The Good Food Guide 2020 is released on October 1 with reviews of more than 500 restaurants across the country and, after 12 months of fancy fork-work, Guide reviewers have reported back on the key food trends spotted in the field. Straight-shooting, deeply flavoured dishes are the biggest trend in lieu of anything too fussy (macarons have had their day) with a few 1980s throwbacks rounding things out – even arancini has made a comeback.
Balls of all sorts
“I’ve never seen so much round food in my life,” said Good Food Guide senior reviewer Terry Durack. “Everywhere I go, there are balls on the menu – meatballs, but also balls made of black pudding, blue sago, labne and salt cod.”
Arancini rice balls are also making a return and breaking free of their Italian heritage, said Durack. “The last arancini I had were in a Vietnamese restaurant and stuffed with spanner crab.”
“The bombe Alaska is an edible work of art with spiky peaks of blow-torched meringue, tangy sorbet and rich ice-cream in a glorious juxtaposition of hot, cold, smooth and squishy,” said Durack. The next-generation “Bombette Alaska” is a great fit for millennial times, he adds, being “technically precise, visually appealing and single-serve”.
Cacio e pepe
The simple Roman dish of pecorino cheese, black pepper and spaghetti has been popping up at wine bars everywhere, somewhat due to the low cost of ingredients but mainly because it’s creamy and highly delicious. Cacio e pepe has now transcended spaghetti to grace other pastas (maccheroni and mafaldine, say) and become so popular that cacio e pepe-enhanced eggs, butter and chickpeas have made it onto menus.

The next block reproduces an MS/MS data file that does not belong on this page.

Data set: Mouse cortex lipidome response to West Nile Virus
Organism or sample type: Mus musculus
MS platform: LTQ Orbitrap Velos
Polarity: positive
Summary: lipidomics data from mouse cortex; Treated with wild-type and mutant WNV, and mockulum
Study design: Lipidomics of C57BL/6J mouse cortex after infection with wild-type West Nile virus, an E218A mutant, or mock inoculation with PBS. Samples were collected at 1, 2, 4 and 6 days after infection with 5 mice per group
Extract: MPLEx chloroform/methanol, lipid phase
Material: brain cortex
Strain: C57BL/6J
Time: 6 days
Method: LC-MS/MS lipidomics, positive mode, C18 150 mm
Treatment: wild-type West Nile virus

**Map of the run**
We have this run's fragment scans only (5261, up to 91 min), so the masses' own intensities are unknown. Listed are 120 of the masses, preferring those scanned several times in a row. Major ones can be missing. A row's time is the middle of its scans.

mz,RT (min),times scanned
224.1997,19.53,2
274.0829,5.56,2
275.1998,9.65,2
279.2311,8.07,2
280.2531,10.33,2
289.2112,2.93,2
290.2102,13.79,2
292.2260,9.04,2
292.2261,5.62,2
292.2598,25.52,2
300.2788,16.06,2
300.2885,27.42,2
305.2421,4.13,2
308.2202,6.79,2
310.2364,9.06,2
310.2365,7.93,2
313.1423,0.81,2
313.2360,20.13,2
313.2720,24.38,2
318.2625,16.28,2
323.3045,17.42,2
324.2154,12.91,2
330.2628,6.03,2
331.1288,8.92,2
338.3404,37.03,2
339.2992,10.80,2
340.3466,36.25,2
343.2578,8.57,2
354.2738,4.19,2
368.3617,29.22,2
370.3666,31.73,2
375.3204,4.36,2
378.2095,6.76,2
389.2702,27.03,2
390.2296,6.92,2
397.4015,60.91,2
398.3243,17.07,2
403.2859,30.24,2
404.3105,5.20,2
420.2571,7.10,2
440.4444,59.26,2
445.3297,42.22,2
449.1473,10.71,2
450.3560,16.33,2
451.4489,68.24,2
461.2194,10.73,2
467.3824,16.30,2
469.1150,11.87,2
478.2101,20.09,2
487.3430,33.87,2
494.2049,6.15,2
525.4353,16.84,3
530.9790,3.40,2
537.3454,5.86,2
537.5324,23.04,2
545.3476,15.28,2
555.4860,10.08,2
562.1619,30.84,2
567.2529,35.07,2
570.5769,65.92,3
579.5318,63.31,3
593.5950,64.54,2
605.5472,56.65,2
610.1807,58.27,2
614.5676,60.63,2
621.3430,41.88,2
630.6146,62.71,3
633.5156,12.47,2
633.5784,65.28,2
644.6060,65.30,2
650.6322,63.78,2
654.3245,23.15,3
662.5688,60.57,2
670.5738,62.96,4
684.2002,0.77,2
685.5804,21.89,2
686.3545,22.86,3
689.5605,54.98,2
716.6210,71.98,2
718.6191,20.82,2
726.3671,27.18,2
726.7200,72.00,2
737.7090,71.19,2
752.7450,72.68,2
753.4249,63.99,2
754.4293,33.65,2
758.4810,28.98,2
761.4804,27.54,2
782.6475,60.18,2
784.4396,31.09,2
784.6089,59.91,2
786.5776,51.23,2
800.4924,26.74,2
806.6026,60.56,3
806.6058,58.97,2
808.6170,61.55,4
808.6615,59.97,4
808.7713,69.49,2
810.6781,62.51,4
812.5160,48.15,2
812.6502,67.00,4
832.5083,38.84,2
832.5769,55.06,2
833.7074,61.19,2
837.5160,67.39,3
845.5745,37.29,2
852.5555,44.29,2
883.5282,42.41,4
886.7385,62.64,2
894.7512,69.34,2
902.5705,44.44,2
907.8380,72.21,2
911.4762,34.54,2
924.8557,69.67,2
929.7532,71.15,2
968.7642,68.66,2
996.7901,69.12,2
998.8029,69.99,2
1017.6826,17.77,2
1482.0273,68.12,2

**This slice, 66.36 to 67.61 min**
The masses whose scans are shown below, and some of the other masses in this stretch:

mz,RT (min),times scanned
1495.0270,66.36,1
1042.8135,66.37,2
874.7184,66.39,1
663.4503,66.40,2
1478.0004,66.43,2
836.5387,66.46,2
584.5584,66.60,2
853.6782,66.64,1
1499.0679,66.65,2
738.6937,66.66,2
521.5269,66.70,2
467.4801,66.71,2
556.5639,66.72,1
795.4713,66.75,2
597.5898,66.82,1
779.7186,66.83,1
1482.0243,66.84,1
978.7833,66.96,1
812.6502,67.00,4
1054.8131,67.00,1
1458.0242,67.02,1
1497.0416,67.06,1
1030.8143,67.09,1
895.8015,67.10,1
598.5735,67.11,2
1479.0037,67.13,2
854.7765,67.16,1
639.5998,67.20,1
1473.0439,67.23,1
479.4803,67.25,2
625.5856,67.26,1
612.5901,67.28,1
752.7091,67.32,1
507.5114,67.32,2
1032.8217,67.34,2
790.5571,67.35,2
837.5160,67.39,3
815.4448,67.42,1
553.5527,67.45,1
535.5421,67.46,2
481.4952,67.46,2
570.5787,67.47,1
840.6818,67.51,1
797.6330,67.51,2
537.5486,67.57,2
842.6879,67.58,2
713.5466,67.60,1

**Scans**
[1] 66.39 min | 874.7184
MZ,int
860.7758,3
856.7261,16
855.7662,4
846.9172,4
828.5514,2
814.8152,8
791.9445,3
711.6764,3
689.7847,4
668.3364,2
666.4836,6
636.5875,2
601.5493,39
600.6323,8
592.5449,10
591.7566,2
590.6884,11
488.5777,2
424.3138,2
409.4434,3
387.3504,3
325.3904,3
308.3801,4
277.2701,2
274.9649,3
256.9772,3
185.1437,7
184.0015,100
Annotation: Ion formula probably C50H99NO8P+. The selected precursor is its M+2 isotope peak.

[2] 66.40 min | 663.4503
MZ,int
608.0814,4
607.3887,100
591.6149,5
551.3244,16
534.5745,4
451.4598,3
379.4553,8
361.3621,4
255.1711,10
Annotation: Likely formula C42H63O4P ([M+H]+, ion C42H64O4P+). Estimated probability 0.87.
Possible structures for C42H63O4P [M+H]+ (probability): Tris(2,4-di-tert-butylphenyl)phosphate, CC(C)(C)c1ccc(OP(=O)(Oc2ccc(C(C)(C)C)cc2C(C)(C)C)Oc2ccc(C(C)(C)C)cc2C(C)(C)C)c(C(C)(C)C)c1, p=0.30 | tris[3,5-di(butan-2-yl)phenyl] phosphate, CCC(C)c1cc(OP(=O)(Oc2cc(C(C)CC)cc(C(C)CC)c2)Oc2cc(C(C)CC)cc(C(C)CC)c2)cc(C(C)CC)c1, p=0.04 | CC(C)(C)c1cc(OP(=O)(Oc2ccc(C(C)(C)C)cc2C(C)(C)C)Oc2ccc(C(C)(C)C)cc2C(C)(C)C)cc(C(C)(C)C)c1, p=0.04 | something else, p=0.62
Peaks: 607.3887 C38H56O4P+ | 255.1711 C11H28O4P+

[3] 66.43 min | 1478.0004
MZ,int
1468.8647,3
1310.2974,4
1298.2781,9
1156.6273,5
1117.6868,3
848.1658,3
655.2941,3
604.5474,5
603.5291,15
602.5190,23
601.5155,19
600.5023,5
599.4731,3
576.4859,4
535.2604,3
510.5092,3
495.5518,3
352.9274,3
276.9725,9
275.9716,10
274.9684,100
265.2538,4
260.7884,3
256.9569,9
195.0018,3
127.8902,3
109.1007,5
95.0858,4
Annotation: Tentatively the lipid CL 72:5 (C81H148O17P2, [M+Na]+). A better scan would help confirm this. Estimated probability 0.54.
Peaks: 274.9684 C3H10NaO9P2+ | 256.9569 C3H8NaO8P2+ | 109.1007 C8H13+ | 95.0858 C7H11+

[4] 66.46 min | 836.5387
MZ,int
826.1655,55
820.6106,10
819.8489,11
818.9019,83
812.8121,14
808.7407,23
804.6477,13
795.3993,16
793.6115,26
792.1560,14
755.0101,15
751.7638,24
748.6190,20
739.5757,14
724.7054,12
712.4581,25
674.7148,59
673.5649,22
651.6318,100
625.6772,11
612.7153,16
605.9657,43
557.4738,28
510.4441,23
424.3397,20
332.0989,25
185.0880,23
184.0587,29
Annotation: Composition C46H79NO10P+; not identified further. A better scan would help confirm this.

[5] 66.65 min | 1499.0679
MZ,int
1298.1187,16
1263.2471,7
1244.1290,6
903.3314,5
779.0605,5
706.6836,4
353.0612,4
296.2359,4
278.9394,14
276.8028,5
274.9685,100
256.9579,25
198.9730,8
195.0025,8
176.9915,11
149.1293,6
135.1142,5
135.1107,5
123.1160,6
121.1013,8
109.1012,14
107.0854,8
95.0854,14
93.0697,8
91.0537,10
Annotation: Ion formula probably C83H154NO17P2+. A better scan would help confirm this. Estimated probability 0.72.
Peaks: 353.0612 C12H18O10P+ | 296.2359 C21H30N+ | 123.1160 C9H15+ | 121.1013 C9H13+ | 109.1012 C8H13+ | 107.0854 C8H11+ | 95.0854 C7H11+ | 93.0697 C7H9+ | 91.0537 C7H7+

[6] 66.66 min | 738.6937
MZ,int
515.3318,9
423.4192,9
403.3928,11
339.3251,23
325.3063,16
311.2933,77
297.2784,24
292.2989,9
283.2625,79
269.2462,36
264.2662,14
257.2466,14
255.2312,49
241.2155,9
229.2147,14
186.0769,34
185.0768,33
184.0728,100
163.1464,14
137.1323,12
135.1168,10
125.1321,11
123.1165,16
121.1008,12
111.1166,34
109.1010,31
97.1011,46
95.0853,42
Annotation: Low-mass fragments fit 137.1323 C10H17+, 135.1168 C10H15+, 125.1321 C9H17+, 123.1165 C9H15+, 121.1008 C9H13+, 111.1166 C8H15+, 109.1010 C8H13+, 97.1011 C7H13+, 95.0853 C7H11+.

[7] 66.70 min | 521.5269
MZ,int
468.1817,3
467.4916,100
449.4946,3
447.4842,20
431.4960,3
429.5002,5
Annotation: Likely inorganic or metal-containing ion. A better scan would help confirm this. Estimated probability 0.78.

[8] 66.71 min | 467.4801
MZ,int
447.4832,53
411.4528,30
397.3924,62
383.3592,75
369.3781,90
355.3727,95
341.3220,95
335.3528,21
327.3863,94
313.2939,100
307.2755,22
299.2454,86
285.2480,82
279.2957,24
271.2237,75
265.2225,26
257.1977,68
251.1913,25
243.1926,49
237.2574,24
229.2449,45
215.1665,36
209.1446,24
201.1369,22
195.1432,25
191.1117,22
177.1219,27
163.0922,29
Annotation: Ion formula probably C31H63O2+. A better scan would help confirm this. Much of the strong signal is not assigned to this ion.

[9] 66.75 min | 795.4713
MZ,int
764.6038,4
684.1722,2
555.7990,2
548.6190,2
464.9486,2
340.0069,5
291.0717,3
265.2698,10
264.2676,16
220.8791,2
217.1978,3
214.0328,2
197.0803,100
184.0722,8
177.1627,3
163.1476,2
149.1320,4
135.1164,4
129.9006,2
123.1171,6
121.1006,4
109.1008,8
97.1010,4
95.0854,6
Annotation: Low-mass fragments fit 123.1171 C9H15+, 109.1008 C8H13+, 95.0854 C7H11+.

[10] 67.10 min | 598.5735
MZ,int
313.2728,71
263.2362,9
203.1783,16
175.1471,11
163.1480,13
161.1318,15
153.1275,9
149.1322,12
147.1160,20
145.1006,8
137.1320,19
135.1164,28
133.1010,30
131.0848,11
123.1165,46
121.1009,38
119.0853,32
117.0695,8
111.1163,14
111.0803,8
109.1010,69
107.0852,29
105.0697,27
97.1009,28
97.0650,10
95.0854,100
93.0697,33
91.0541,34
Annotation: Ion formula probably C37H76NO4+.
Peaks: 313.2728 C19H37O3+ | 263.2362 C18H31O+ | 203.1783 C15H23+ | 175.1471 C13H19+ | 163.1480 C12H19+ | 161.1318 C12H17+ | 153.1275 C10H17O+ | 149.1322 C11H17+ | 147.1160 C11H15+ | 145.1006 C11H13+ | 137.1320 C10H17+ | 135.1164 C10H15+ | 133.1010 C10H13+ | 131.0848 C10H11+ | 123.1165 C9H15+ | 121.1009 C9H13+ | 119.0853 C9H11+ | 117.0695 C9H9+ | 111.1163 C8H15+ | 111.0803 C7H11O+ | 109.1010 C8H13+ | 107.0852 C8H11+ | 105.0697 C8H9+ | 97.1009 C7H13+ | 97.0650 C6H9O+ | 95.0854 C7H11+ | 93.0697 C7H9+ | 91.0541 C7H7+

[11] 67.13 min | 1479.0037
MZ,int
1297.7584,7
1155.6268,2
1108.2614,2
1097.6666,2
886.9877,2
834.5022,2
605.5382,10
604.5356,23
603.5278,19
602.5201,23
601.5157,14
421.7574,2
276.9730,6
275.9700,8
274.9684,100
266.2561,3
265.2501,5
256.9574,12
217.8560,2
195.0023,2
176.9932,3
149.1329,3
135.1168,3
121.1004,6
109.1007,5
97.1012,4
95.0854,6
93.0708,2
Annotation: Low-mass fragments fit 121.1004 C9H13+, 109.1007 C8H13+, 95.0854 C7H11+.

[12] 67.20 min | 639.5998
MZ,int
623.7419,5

“Following 2018’s decriminalisation of bread eating, 2019 was the year outrageous sandwiches took the place of burgers as the ultimate handheld meal,” said senior reviewer Gemima Cody. “They’re expensive, but these new wave sandwiches treat every element with the same care you would expect of anything served on a plate. Pair one with a martini for the business lunch of your dreams.”
“If 2019 is any indication, kangaroo tartare is set to be our new national dish,” said senior reviewer Jill Dupleix. “If I see it on a menu, I order it, which means I’m currently eating it at least once a week.” Roo tartare is an intuitive use of sustainable, wild-caught, native meat that brings out its fresh, slightly gamey sweetness, said Dupleix, and best served with crisps (perhaps made from potato, buckwheat, beetroot or saltbush) for a crunch in the mouth.
Big steaks are big news, with designed-to-share cuts such as rib-eye, T-bone and tomahawk replacing the 200 gram fillet at hatted restaurants everywhere. “Chefs have embraced that eating steak isn’t about individual serves, because that means compromising on quality,” said Anthony Puharich, chief executive of Vic’s Meat which supplies beef to many of Australia’s best restaurants. “28 to 30 months of age is the right amount of time to let cattle mature [and develop flavour] and butchers can’t cut an animal that size into small serves.”
The new surf ‘n’ turf
If there was a Most Valuable Sausage of the Decade trophy, it would be awarded to nduja, the spicy spreadable pork salumi originating from Calabria. It has made special guest appearances on pizza over the last few years, but in 2019 chefs really took to serving it with anything from the sea, but particularly prawns, pipis and octopus which are robust enough to stand up to nduja’s chilli kick.
Traditionally made from fermented soybeans, variations of Japan’s umami-rich miso paste have been flavour-enhancing everything from eggplant to fried chicken to caramel (especially caramel). In the interests of all things local and never-before-tasted, chefs are making their versions own, too, and top restaurants are experimenting with miso made from macadamia, bunya nut and banana.
The Good Food Guide’s third annual national edition will be on sale from October 1 in newsagencies and bookstores, and is also available to pre-order at thestore.com.au/gfg20, $29.99 with free shipping.